Restore to your live site

  1. Log into your new dev site
  2. Install Updraft plus
  3. On the Existing Backups tab click ‘rescan folder’ – this will find the backups you manually copied over
  4. Click to restore and tick everything to restore
  5. Because you have a different domain in use, it will warn you it’s a migration, not a restoration – just skip that – we will search/replace manually below to complete the migration

Option 3) For ultra-manual migration approach if UpdraftPlus ever doesn’t work, you can do:

  1. SSH to your old site, navigate to the webroot folder
  2. Run: zip -r backup.zip wp-content
  3. Run: mysqldump -u username -p dbname > backup.sql (then hit enter and then enter password)
  4. SSH to your new site
  5. SFTP oldipaddress
  6. Navigate to webroot
  7. Run: get backup*
  8. Extract these zip files to somewhere then copy the wp-content/* to your new wp-content folder
  9. Then replace the DB using: mysql -u username -p dbname < backup.sql

Note: The above approach presumes everything custom in your site is in wp-content. If it’s in /assets/ or somewhere instead, you’ll also need to copy those files over.

Search/Replace in your database to change all www.wpintense.com references to dev.wpintense.com

Now that your site is copied across, you need to replace everything in the database referring to the old domain name so we can test the new website first, before putting it live.

This is the only tricky part about using Updraft Plus and in fact if this is too tricky for you, you can go UpdraftPlus premium and it includes this functionality in the plugin.

  1. Download the Interconnectit search/replace script from here: https://interconnectit.com/products/search-and-replace-for-wordpress-databases/
  2. Extract the files, upload the folder to your /srv/users/serverpilot/apps/wordpress/public folder using Filezilla (see details for how to connect in Duplicator steps)
  3. Visit your sitedomain.com/searchfolder – e.g. http://dev.wpintense.com/searchreplace
  4. It will automatically pick up database credentials
  5. Enter www.yourdomain.com in the search box and dev.yourdomain.com in the replace box
  6. Hit Live run and wait

Now you can log into your dev site and see an exact replica of your live site, except it’s much faster.

How to make your site live

Once you are happy that the performance of your new hosts outperforms your old hosts, you can flip the switch. Here’s how to do it with zero downtime:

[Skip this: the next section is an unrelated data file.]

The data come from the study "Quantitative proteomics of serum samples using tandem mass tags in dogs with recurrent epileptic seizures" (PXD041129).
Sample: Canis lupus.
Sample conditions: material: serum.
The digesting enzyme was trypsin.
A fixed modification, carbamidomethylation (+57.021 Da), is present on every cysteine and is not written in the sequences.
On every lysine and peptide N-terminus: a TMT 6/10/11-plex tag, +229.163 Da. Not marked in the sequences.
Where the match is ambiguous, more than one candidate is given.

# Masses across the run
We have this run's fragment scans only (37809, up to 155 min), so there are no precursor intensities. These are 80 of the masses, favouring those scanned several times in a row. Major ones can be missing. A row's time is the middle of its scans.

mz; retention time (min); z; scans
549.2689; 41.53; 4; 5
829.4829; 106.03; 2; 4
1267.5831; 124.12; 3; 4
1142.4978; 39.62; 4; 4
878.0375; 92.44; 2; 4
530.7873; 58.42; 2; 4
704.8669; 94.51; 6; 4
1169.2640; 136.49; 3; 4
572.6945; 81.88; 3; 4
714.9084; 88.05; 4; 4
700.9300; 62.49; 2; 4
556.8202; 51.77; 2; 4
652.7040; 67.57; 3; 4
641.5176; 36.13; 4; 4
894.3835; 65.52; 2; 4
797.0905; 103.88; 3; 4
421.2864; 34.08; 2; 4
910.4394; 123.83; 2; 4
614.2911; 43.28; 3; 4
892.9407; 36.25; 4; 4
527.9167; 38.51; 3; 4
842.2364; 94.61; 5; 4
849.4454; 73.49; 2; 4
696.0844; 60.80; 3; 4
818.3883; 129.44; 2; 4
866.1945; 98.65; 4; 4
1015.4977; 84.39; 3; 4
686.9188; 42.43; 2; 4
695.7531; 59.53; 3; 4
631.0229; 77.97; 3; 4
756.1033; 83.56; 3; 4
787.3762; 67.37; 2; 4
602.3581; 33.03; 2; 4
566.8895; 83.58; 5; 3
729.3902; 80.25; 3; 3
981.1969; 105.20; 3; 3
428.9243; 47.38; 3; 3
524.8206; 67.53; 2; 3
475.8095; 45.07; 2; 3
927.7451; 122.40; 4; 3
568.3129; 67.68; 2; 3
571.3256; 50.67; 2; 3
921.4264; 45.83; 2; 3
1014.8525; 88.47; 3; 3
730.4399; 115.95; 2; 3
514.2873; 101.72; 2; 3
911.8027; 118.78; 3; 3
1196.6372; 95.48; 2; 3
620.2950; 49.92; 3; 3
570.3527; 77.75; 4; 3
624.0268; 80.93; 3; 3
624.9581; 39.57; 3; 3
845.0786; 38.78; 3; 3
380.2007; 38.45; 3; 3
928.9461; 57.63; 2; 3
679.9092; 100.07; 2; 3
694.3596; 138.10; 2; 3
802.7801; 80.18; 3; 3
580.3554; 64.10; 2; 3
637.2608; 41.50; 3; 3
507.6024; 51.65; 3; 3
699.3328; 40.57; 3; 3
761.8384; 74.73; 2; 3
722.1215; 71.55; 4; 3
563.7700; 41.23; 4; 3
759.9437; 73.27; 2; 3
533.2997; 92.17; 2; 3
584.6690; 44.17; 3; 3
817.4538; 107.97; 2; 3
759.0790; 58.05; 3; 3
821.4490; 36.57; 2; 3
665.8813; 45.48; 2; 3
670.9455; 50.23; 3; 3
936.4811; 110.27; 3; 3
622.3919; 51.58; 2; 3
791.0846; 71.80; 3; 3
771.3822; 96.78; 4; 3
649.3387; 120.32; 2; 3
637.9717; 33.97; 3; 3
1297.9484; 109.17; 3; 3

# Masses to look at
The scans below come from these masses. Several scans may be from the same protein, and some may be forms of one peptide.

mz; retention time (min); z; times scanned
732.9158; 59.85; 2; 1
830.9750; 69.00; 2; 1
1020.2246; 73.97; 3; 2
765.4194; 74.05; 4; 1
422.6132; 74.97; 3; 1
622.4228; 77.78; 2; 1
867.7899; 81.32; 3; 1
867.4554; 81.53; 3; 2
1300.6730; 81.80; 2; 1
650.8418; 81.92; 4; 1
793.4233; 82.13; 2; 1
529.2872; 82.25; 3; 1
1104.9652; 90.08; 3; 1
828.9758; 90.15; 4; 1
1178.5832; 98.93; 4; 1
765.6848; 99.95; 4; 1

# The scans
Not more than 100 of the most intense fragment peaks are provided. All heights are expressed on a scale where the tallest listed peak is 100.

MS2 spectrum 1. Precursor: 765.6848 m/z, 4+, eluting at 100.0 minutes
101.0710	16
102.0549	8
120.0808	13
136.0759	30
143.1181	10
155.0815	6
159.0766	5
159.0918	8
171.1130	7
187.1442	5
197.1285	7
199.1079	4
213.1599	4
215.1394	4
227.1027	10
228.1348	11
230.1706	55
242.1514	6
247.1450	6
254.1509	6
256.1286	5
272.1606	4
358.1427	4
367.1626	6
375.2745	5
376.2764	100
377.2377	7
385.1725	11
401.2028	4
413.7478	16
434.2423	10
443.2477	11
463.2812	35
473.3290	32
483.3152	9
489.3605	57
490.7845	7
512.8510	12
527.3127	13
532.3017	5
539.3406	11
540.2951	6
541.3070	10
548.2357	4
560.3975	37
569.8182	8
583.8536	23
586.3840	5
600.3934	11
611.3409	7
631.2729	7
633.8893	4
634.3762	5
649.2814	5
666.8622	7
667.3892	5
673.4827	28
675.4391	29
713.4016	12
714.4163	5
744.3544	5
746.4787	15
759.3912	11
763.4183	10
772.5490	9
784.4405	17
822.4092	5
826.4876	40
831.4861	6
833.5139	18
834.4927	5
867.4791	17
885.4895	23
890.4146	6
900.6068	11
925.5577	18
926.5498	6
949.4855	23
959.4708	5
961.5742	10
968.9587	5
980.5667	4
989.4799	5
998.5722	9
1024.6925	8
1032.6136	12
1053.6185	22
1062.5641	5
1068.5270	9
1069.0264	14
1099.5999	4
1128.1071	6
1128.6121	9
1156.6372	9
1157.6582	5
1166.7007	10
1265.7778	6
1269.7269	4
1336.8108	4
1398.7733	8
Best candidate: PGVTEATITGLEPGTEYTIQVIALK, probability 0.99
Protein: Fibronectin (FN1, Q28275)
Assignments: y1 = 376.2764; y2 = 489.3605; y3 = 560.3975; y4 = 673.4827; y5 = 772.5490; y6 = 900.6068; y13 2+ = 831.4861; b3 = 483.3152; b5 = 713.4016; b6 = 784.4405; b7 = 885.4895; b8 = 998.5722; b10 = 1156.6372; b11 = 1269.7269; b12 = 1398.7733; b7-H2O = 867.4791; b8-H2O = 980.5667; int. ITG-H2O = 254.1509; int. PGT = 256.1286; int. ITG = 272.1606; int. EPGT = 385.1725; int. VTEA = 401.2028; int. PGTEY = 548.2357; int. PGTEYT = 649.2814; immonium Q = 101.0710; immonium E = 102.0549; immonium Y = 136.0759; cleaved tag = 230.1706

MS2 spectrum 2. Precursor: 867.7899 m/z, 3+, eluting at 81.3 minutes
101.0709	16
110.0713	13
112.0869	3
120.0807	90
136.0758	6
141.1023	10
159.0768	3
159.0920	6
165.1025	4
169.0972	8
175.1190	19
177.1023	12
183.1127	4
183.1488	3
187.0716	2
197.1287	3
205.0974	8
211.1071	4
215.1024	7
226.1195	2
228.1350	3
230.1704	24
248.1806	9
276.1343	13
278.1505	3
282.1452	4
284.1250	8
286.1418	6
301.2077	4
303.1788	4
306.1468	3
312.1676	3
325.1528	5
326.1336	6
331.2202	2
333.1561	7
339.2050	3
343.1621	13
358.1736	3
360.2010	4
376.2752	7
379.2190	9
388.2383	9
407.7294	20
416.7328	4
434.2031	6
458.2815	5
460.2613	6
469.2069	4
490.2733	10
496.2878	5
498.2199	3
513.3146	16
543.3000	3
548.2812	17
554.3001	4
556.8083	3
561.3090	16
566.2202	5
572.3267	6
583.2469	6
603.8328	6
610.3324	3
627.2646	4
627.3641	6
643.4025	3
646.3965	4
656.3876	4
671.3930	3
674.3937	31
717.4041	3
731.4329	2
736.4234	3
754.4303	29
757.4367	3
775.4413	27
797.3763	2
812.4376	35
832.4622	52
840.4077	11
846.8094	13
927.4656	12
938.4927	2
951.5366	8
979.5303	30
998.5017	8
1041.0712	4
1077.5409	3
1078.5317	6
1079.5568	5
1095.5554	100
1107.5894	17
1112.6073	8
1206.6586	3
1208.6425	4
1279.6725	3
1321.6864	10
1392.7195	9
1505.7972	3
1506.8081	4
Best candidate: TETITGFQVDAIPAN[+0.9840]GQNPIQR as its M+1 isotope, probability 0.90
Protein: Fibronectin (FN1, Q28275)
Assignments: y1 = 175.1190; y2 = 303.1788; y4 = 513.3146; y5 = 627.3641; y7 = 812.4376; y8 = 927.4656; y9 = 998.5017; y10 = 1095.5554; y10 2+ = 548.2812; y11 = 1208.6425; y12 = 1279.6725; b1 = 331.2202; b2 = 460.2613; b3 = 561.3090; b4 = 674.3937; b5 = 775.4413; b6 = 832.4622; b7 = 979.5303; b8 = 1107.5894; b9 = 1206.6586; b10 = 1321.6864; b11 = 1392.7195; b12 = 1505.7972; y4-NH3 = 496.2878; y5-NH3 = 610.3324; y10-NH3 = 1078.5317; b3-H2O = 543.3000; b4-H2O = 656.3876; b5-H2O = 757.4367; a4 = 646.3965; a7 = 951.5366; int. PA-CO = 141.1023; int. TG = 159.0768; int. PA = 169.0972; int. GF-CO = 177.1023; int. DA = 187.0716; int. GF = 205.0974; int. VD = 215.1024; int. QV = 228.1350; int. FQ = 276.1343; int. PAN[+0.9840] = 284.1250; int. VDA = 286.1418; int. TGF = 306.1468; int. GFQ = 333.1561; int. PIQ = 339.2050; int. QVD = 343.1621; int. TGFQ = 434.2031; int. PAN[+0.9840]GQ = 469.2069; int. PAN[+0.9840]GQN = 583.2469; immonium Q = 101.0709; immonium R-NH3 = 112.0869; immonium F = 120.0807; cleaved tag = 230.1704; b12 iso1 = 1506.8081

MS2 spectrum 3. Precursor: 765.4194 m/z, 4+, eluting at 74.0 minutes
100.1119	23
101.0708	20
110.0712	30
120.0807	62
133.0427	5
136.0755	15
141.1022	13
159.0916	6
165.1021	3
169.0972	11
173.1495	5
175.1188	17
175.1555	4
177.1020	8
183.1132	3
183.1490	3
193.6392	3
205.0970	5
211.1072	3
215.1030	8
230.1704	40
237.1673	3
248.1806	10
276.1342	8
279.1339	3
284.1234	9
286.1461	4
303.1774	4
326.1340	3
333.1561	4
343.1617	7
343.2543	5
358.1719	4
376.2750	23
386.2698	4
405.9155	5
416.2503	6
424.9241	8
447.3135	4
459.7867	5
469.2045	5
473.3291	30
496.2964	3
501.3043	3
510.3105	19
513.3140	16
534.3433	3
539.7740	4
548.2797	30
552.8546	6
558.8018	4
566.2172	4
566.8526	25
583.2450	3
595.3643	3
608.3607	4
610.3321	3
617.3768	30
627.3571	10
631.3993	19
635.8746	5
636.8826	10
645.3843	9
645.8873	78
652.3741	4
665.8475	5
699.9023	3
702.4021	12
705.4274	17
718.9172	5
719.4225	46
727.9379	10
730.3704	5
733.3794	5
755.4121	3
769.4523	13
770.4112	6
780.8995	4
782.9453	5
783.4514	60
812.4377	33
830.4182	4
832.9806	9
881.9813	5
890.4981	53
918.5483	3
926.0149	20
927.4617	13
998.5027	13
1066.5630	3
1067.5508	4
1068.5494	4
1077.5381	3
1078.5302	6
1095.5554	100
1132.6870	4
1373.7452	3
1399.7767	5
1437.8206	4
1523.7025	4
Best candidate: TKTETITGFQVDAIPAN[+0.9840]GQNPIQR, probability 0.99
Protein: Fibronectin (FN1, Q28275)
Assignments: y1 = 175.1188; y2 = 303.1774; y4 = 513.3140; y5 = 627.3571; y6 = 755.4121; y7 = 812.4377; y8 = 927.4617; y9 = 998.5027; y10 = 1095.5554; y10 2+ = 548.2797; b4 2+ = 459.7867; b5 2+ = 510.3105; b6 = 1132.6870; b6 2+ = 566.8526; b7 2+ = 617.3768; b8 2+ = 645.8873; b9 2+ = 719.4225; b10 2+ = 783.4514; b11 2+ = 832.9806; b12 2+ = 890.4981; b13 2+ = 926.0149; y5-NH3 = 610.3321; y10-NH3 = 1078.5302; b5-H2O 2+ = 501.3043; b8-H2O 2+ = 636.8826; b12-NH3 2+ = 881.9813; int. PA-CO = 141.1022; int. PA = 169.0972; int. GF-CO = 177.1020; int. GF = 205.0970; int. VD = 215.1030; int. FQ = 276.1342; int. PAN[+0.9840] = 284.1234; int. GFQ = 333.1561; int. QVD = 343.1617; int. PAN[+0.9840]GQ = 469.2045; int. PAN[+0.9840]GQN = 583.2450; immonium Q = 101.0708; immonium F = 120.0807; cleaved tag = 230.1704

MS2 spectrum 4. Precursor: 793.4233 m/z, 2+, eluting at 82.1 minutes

1. Run the search replace script again by opening http://www.yourdomain.com/searchreplace
  2. Enter dev.yourdomain.com in the search box, www.yourdomain.com in the replace box
  3. Hit live run and wait
  4. Visit your DNS and edit the A records for www.yourdomain.com and yourdomain.com to point to your new IP address
  5. Once you have completed this final search replace and confirmed you are live, you should delete the searchreplace folder interconnectit script as it’s a major security hole leaving it there.

That’s it – you’re live!

I’ve got to catch a flight, but I will add the extra stuff to this page including:

  1. Configuring cloudflare
  2. Configuring real cron
  3. Upgrading to PerconaDB
  4. Additional performance steps you can take to optimise what server pilot give you out the box

But even without these extra steps, you’ll find that PHP 7, Ubuntu 16.04 and MySQL 5.7 give you major speed boosts compared to other hosts. You’ll get an extra 80ish% once you upgrade to Percona DB too for your database queries, and I’ll cover that ASAP right here in this guide.

 

 

Dave Hilditch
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Dave Hilditch

Founder at WP Intense
Dave has been programming since 6 years old and has been developing WordPress plugins, themes and websites since 2010. In the past he built the fast browse view technology for Skyscanner and now he is on a mission to make WordPress the fastest platform on the planet.

He is always on at least one of his computers when he's awake, so get in touch and he'll get right back to you.
Dave Hilditch
Talk to me